Fertility Ultrasound


Fertility Ultrasound helps determine if the uterus, tubes and ovaries are normal.

For patients trying to get pregnant, evaluation of the pelvic organs by imaging techniques remains an important part of the work-up. There are four basic methods, transvaginal ultrasound (TVS), hysterosalpingogram (HSG), fluid ultrasound (FUS) and hysteroscopy. Each of these four methods has advantages and disadvantages, and therefore the needs of the patient should determine which tool is utilized. In certain cases, additionally one might need an MRI which is a special interest of Dr Batzofin.

All methods are utilized the after the period and before ovulation in order to avoid interference from intrauterine blood clots, and an early intrauterine pregnancy Scheduling these tests is best from day 7-12 of the cycle for most women.

Transvaginal Ultrasound

Transvaginal ultrasound is routinely used in the initial evaluation of the infertile patient and provides information about diseases such as ovarian cysts, dilated tubes uterine fibroids, large endometrial polyps, and birth defects of the uterus. Advantages of TVS are that it is a well tolerated, radiation-free method which provides information on the size and position of the uterus, and tubo-ovarian diseases. The disadvantages of TVS are its limited accuracy in diagnosing abnormalities of the endometrial cavity and tubal pathology. The average cost of a TVS ranges between $150-450.depending on the extent of the study. It is important to keep in mind that endometrial polyps can be hormone dependent lesions. Accordingly, they may be present but non-expanded and therefore, not show up during periods of low hormonal stimulation, only to ‘rear their ugly head’ during the time of maximal stimulation in a cycle.

TVS should be routinely used for women having difficulty trying to conceive but needs to be supplemented by one of the other methods to gather more information about status of the fallopian tubes and the endometrial cavity.

pelvic_iamge07 pelvic_iamge06
Examples of findings on TVS:Figure 1.Normal Uterus showing endometrial stripe Figure 1. Dilated tube or hydrosalpinx (water /tube)
Figure 2. Ground glass appearance of ovarian cyst due to endometriosis, Figure 3, Fibroid Tumor in body of uterus unlikely to be detected by pelvic exam:

HSG or Hysterosalpingogram

HSG (Hysterosalpingogram) is the traditional method used in the evaluation of the infertile patient and provides extensive information about the endometrial cavity as well as the fallopian tubes. Advantages of an HSG include evaluation of the endometrial cavity with high sensitivity (i.e. presence of myomas, polyps, intrauterine adhesions, congenital anomalies), the fallopian tubes (i.e. proximal or distal block, presence of tubal rugae, adhesions), and the possibility of a spontaneous pregnancy following the procedure.

The disadvantages s include the risk of infection (1-3%), abdominal pain, radiation exposure (very low) and inability sometimes to distinguish a polyp from a fibroid tumor. Water or oil based contrast material can be used to perform an HSG, and is a topic of debate regarding the advantages and disadvantages of one over the other. Results of a meta-analysis that included 6 randomized and 6 non-randomized clinical trials concluded that oil based media can have a therapeutic value (1).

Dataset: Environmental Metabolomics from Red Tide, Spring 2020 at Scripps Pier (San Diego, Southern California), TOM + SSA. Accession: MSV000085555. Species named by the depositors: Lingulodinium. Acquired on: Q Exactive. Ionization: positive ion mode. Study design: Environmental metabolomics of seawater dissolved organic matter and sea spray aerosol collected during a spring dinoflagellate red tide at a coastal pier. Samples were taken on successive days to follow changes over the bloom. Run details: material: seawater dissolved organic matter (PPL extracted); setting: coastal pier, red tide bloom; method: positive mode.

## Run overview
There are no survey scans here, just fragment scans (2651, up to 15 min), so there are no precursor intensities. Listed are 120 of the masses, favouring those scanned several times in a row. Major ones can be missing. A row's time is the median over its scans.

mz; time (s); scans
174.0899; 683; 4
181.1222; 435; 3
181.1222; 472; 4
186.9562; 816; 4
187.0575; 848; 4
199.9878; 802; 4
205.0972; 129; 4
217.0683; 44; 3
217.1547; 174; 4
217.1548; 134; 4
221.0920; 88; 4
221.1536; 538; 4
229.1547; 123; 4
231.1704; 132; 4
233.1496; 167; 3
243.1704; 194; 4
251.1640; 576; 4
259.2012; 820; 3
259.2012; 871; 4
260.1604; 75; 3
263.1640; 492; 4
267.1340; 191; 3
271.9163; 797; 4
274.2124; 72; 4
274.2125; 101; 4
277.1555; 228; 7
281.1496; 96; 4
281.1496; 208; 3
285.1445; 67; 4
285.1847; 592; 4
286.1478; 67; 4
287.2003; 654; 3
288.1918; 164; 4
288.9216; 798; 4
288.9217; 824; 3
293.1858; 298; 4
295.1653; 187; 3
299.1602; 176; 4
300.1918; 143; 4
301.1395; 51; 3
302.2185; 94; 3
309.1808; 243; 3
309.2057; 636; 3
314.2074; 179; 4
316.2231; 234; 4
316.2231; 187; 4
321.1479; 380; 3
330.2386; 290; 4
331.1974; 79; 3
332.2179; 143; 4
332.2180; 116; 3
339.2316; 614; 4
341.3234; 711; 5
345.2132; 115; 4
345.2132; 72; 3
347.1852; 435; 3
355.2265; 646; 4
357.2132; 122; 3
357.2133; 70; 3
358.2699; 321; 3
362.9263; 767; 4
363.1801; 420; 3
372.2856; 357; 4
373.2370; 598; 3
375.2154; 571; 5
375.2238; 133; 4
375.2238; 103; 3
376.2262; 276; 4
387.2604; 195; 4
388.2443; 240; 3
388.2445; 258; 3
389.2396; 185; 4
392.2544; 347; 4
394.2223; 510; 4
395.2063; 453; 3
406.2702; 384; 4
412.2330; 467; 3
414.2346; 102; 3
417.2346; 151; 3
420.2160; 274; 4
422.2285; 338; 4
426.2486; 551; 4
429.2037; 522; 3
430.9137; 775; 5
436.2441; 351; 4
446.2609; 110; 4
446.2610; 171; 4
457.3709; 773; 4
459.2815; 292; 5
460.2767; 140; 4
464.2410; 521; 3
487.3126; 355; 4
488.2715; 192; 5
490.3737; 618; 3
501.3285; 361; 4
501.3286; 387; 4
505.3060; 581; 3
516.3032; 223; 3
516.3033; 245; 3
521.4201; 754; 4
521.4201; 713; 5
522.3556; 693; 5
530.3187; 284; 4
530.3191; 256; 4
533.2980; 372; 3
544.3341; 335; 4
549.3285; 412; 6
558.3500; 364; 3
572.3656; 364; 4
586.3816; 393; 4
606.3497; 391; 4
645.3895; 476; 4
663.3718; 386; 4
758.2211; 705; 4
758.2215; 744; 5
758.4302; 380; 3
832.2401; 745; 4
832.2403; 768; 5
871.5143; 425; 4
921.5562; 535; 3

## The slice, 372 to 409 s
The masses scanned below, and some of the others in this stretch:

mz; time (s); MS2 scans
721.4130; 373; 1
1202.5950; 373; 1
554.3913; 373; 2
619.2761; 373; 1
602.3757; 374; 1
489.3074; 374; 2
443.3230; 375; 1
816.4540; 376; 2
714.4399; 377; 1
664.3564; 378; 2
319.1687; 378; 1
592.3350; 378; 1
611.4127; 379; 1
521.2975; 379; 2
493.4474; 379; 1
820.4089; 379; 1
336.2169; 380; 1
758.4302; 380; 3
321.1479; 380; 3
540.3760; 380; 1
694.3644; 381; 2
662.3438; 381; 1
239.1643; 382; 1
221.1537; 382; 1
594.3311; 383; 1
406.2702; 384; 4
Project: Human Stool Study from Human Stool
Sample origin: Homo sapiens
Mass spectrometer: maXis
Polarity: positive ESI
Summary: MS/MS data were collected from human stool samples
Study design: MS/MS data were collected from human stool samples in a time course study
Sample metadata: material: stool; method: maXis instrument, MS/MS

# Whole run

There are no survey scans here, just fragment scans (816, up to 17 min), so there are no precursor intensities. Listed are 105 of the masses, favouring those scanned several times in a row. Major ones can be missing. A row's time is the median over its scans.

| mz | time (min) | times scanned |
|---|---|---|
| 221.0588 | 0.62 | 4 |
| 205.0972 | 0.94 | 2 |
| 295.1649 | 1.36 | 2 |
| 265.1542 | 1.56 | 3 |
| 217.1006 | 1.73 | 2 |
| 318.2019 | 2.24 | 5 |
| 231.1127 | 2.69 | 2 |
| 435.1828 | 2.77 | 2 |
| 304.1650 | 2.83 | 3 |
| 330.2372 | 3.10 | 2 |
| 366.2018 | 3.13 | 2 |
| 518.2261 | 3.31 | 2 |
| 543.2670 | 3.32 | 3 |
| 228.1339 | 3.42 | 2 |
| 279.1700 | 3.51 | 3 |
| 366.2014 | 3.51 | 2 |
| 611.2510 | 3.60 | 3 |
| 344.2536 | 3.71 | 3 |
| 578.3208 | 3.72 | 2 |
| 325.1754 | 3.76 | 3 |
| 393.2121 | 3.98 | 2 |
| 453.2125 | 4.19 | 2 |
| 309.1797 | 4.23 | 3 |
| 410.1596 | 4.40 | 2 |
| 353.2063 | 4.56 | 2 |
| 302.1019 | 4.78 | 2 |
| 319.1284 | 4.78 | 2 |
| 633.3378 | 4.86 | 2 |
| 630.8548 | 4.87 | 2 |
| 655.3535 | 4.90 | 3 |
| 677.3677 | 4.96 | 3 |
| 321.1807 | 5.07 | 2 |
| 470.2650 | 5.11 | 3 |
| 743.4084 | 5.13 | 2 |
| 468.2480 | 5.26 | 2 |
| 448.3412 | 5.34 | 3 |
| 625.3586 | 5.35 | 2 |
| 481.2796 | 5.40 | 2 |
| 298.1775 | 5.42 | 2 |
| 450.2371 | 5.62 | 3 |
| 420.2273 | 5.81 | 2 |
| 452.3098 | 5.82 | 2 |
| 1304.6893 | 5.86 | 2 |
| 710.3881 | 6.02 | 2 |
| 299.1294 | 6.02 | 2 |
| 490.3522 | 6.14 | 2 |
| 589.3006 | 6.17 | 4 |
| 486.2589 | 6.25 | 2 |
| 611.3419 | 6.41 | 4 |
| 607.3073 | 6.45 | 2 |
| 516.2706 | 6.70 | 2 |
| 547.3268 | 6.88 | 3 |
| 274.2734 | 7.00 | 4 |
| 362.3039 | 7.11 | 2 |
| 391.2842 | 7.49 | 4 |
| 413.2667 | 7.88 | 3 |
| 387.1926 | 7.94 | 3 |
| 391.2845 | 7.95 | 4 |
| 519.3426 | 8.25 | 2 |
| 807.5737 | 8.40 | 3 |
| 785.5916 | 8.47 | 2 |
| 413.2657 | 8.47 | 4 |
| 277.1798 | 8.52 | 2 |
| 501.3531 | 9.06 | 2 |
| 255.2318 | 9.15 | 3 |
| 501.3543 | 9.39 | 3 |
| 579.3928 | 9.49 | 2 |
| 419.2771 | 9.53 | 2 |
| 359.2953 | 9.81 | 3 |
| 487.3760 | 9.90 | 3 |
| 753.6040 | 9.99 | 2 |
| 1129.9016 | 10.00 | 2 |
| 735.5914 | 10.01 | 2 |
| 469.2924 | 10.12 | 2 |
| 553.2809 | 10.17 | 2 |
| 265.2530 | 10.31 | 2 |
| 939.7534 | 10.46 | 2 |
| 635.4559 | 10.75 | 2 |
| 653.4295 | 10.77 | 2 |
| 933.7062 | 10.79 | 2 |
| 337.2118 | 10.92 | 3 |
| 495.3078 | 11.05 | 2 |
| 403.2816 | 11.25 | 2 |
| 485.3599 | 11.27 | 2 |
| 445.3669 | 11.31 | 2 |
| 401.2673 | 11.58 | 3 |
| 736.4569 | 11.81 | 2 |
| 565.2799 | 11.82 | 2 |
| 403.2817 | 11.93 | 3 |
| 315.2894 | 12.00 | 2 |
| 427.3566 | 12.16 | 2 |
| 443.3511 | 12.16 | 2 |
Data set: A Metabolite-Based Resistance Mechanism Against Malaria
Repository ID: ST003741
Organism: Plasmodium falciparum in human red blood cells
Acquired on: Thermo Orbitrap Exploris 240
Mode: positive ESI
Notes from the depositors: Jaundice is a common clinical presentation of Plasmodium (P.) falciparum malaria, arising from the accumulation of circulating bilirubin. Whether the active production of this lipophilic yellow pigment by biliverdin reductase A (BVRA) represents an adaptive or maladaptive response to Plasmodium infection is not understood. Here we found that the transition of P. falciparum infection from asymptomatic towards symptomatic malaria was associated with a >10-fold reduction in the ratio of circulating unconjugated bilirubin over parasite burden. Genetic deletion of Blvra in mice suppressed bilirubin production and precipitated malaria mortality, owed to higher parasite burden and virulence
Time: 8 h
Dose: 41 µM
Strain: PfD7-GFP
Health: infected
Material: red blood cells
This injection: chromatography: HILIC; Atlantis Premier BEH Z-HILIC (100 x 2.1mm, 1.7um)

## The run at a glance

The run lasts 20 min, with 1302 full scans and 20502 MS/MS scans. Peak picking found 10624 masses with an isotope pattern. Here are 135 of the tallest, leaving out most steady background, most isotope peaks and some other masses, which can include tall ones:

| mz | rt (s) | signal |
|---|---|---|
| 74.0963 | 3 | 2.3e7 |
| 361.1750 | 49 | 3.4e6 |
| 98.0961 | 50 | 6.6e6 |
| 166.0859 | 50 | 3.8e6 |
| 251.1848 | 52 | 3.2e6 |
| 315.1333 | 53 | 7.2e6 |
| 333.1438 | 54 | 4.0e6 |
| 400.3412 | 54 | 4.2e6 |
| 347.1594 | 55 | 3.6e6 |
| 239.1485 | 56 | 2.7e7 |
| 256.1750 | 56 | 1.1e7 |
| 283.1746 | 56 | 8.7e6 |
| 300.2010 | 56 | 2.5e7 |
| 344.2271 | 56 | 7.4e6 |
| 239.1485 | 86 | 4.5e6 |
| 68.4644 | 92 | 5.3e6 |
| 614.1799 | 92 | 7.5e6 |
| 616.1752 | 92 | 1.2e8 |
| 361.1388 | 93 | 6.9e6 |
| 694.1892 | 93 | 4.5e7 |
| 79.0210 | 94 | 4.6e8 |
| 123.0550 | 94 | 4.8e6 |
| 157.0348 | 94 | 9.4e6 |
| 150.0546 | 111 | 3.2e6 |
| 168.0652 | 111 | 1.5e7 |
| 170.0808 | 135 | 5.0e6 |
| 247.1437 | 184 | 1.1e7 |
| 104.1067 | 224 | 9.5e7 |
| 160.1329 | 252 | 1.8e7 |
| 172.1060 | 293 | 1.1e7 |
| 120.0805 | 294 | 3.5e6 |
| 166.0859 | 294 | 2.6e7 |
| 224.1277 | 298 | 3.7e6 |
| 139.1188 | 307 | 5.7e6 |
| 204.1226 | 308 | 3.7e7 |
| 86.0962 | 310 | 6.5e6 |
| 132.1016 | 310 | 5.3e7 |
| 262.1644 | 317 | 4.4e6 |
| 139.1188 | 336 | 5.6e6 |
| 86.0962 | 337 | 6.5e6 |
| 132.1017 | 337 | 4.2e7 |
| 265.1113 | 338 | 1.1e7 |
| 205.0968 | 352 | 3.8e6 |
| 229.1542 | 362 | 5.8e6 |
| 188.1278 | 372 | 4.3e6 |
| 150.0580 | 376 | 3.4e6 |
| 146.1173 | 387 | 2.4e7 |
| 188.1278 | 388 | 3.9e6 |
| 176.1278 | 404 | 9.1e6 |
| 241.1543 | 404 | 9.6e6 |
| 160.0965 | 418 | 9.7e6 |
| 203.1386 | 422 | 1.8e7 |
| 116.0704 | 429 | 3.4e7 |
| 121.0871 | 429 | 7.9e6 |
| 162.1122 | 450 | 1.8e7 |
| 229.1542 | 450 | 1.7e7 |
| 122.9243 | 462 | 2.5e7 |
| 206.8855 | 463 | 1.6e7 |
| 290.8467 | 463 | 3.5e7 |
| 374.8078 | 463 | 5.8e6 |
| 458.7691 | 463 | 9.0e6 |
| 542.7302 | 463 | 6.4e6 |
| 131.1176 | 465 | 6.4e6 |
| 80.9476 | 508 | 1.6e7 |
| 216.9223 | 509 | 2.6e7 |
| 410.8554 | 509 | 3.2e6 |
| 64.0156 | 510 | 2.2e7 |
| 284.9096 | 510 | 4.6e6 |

There is a measurable increase in the ability to conceive in the month or two after the test. in the meta-analysis, but this was not confirmed in a larger study.(2).). Today most centers use water based media which is thought to give improved images of the uterus compared to the oil-based media. The average cost of an HSG is between $600-800.

HSG should be preferred when information about tubal patency is needed, such as a high risk patient for tubal disease, infertility treatment that may involve intrauterine inseminations, any suspected pelvic pathology such as endometriosis, and IVF candidates that carry the risk for having hydrosalpinges. Its high sensitivity for detecting intrauterine pathology makes it a useful tool for evaluation of the endometrial cavity. FUS could be used prior to IVF in a patient at low risk for tubal disease, proven fertility or someone who has had a recent laparoscopy providing information about her tubal status. FUS performed with the use of new three-dimensional ultrasound machines may also be useful in differentiating between uterine congenital abnormalities (septate vs. bicornuate uterus).

Typical Findings on HSG

Hydrosalpinx or fluid filled tube blocked at the end near the ovary
Figure 1. Normal uterus and tubes Figure 2. Hydrosalpinx or fluid filled tube blocked at the end near the ovary


Fluid Ultrasound (FUS)

Fluid ultrasound (FUS) involves saline injection into the endometrial cavity and simultaneous transvaginal sonography to visualize the endometrial cavity. This test provides information about the pathological lesions in endometrial cavity (i.e. myomas, polyps, adhesions, and congenital anomalies) as well as limited information on tubal patency. Fluid in the cul-de-sac during the procedure suggests tubal patency, but whether one or both tubes are patent can not be determined. For intracavitary lesions it has the accuracy comparable to hysteroscopy, which is considered the gold standard.
Advantages of fluid ultrasound in infertility evaluation include low infection risk, easy tolerability and the lack of need for anesthesia. Disadvantages are the lack of comprehensive evaluation of fallopian tubes and the need for a second procedure such as hysteroscopy if an intracavitary lesion is suspected. Average cost of a fluid ultrasound can range from $750-1000 including the office visit.

Examples of fluid ultrasounds

Normal cavity Intrauterine fibroid which also resembles a polyp
Figure 1 Normal cavity  Figure 2. Intrauterine fibroid which also resembles a polyp


 Fertility Diagnostic Hysteroscopy>>